Prehospital emergent intubations are messy affairs. There are the risks inherent to intubating a critically ill patient where vomit, blood and secretions risk blocking your laryngoscopy view or risk contaminating the patients airway. The fact that you are performing an invasive procedure outdoors or at least outside a hospital should increase the risk of contamination even more.
Once during an outdoors RSI, the paramedic I worked with had to ask a fireman to stop standing on our endotracheal tube. Suxx had just been given and it was the only tube we had readily available. All the paramedic could do was to wipe the tube against his uniform before successfully intubating. Surely the risk of airway infections secondary to contamination must be higher in patients who were intubated in the field?
Retrospective study that identified 75 patients who were admitted to an ICU after having a prehospital intubation and ventilation. The authors looked at how many of these developed Ventilator Associated Pneumonia (VAP).
15 out of the 75 patients developed VAP. A prevalence of 20 %. This should be compared to overall VAP prevalence in intubated patients reported to be in the range of 9-27%. Prior prehospital studies have reported a VAP incidence of 20-25%. Intubations after cardiac arrest were especially prone to VAP.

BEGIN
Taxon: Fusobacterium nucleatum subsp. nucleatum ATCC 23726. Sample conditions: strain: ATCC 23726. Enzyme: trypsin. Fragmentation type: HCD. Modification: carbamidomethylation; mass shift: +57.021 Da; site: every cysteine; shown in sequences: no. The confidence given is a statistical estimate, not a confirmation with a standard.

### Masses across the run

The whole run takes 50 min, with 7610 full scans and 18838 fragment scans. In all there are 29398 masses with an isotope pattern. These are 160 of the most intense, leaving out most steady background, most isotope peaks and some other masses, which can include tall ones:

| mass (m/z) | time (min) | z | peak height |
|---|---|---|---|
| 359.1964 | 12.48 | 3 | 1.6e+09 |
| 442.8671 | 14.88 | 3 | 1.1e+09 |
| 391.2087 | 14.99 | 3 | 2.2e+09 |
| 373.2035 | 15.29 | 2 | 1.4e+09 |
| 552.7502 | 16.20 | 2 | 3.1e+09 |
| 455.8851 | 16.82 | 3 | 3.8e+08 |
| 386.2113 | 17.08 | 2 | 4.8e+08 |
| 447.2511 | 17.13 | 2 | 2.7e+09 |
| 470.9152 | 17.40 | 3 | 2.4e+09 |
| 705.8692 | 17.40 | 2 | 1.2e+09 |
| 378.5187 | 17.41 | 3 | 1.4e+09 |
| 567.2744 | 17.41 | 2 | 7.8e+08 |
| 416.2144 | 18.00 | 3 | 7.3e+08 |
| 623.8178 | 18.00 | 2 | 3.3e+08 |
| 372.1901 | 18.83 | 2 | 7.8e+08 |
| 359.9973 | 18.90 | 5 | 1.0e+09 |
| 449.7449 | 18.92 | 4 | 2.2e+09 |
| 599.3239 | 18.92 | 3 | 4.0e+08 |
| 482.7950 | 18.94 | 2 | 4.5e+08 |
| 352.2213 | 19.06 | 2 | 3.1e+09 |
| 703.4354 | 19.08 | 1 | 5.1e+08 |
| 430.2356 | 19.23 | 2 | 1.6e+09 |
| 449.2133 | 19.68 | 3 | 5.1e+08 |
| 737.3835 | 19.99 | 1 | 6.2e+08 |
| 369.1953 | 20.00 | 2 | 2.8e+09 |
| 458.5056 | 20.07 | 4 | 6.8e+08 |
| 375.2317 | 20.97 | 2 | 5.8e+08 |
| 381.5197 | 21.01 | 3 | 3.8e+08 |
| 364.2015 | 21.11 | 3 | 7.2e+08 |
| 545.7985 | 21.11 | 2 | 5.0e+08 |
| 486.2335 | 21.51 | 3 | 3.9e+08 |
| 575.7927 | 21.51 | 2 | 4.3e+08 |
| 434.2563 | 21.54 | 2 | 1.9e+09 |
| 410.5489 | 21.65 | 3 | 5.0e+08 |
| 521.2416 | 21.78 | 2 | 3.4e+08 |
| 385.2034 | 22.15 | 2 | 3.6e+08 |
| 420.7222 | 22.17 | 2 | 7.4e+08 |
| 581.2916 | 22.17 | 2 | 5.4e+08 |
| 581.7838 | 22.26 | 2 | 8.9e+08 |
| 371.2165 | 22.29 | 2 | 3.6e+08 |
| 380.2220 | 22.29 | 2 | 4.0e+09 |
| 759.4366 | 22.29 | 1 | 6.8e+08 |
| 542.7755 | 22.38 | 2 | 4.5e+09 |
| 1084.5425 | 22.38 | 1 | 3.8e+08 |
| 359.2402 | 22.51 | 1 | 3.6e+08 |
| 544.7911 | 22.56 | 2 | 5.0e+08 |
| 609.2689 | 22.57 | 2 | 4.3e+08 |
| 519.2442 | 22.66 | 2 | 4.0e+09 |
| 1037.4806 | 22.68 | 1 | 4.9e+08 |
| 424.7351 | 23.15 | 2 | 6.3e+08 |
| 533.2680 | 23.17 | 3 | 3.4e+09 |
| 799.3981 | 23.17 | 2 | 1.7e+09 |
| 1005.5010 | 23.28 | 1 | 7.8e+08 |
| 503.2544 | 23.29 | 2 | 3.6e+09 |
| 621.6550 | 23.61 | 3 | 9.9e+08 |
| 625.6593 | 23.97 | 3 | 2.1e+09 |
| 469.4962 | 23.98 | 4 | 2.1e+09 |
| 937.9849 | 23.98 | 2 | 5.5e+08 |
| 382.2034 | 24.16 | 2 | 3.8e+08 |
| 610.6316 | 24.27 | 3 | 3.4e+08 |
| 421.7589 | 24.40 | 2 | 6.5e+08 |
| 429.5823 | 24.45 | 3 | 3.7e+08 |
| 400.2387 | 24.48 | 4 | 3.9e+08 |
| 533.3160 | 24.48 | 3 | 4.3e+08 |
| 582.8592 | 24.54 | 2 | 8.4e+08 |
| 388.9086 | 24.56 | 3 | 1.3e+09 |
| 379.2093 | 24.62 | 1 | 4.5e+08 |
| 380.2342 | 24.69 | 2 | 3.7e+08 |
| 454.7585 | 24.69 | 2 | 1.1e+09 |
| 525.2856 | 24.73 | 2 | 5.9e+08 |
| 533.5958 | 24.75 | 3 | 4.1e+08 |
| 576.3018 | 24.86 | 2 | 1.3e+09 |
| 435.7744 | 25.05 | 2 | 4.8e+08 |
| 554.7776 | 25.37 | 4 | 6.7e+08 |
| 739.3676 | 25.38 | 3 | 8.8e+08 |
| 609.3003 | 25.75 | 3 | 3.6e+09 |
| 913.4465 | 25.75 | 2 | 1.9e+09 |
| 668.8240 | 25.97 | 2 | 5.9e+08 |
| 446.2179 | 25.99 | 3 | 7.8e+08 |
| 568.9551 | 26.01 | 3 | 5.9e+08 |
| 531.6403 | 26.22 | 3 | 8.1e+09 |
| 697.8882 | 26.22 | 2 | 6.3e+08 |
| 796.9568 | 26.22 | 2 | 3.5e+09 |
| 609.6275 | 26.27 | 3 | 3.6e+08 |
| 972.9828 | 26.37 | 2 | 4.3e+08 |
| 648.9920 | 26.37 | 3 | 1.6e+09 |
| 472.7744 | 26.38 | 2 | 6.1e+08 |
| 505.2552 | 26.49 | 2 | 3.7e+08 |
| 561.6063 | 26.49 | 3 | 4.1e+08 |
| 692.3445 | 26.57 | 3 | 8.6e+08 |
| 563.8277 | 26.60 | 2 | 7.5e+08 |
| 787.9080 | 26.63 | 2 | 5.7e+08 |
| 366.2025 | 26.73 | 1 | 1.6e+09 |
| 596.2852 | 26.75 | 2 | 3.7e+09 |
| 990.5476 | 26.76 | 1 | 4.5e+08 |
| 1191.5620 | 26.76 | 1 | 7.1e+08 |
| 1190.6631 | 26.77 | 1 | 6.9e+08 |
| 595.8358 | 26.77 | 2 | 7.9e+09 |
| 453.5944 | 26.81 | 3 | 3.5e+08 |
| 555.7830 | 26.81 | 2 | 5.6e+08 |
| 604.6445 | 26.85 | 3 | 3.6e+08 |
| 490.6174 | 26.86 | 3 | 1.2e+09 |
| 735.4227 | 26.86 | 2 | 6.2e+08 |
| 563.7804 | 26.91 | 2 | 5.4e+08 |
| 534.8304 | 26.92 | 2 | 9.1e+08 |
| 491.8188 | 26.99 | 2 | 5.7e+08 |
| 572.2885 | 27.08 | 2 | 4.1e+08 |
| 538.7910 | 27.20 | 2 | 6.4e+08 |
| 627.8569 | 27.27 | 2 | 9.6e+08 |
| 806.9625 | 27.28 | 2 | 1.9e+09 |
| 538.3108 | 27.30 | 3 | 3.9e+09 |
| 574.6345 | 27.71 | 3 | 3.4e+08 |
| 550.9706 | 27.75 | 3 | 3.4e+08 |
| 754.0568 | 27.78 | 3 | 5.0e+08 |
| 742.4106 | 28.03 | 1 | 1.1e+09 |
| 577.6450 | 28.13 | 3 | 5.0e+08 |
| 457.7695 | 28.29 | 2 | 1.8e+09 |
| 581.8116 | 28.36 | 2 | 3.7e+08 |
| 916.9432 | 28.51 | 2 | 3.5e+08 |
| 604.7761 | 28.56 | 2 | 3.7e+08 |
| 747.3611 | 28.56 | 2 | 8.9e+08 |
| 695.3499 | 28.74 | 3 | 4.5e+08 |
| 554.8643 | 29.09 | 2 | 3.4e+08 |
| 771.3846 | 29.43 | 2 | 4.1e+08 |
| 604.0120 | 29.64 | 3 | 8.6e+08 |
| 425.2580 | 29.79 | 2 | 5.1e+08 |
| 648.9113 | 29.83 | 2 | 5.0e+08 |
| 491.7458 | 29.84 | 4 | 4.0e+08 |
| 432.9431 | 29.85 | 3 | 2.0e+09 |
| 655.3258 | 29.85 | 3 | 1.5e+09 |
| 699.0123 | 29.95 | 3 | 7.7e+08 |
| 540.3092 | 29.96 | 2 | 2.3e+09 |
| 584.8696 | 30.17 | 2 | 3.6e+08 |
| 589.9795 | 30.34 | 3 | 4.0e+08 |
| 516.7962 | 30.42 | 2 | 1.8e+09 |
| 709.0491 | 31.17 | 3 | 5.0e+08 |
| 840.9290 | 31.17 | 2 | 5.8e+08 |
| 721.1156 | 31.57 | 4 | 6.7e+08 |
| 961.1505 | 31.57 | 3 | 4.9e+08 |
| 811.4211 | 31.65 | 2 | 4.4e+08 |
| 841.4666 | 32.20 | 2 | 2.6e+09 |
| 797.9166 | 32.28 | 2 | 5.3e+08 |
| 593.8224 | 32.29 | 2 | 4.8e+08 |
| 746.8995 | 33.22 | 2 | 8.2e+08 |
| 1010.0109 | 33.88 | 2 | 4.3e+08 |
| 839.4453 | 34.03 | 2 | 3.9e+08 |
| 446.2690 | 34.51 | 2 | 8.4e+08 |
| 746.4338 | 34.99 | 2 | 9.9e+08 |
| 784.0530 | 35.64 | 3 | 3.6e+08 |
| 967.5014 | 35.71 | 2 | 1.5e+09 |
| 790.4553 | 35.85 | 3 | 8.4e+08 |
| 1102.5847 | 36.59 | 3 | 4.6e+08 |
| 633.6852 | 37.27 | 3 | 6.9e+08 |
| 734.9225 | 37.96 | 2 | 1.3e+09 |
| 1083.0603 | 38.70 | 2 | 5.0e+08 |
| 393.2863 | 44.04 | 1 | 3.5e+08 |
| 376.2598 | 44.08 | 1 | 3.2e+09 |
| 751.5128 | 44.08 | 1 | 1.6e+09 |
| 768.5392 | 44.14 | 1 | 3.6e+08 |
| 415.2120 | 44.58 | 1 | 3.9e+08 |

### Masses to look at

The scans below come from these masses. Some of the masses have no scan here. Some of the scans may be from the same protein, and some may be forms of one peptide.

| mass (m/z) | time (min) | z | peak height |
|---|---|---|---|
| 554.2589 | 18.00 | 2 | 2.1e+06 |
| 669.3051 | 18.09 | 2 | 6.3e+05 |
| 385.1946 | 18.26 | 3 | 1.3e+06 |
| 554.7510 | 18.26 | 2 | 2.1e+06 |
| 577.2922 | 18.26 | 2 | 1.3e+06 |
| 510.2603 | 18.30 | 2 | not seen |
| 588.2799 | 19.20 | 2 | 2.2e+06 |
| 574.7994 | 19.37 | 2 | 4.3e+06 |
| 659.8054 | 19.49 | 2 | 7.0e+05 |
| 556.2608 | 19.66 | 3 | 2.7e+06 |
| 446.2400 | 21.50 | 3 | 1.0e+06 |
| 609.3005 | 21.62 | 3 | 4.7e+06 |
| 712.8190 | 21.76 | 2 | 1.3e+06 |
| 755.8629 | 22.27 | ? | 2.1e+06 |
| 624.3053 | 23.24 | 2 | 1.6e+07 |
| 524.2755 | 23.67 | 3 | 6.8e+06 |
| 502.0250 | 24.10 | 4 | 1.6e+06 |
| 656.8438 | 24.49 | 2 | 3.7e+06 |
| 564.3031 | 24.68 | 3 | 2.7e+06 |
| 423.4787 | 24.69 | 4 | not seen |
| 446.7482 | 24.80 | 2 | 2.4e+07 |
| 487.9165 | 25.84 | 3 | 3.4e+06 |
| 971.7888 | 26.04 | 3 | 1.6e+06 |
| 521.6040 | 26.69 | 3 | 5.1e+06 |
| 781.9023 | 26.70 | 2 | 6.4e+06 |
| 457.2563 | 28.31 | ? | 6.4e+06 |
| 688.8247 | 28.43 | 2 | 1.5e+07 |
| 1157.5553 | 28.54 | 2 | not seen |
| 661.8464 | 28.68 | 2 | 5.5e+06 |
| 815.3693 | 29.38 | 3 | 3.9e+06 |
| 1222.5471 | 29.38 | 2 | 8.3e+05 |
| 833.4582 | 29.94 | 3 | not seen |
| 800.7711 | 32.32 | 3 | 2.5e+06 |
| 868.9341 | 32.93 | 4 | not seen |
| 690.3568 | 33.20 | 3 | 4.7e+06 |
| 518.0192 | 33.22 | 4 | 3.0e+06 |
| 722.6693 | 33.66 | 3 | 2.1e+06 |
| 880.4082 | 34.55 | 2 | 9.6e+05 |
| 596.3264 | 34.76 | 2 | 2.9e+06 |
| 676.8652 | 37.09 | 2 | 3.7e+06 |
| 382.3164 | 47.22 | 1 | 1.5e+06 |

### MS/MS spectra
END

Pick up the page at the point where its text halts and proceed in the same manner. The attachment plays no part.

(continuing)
In accordance with ICU-litterature patients who developed VAP had longer ICU-stays. ICU stay was extended by about a week.
My recommendation to firemen and cops to refrain from standing on my ETTs is now evidence based. VAP prevention guidelines, that can reduce VAP prevalence in the ICU by 50 %, should probably be used prehospitally too.
Eur J Emerg Med. 2013 Feb;20(1):61-3. doi: 10.1097/MEJ.0b013e3283501677.
Ventilation-associated pneumonia after intubation in the prehospital or the emergency unit. Decelle L, Thys F, Zech F, Verschuren F.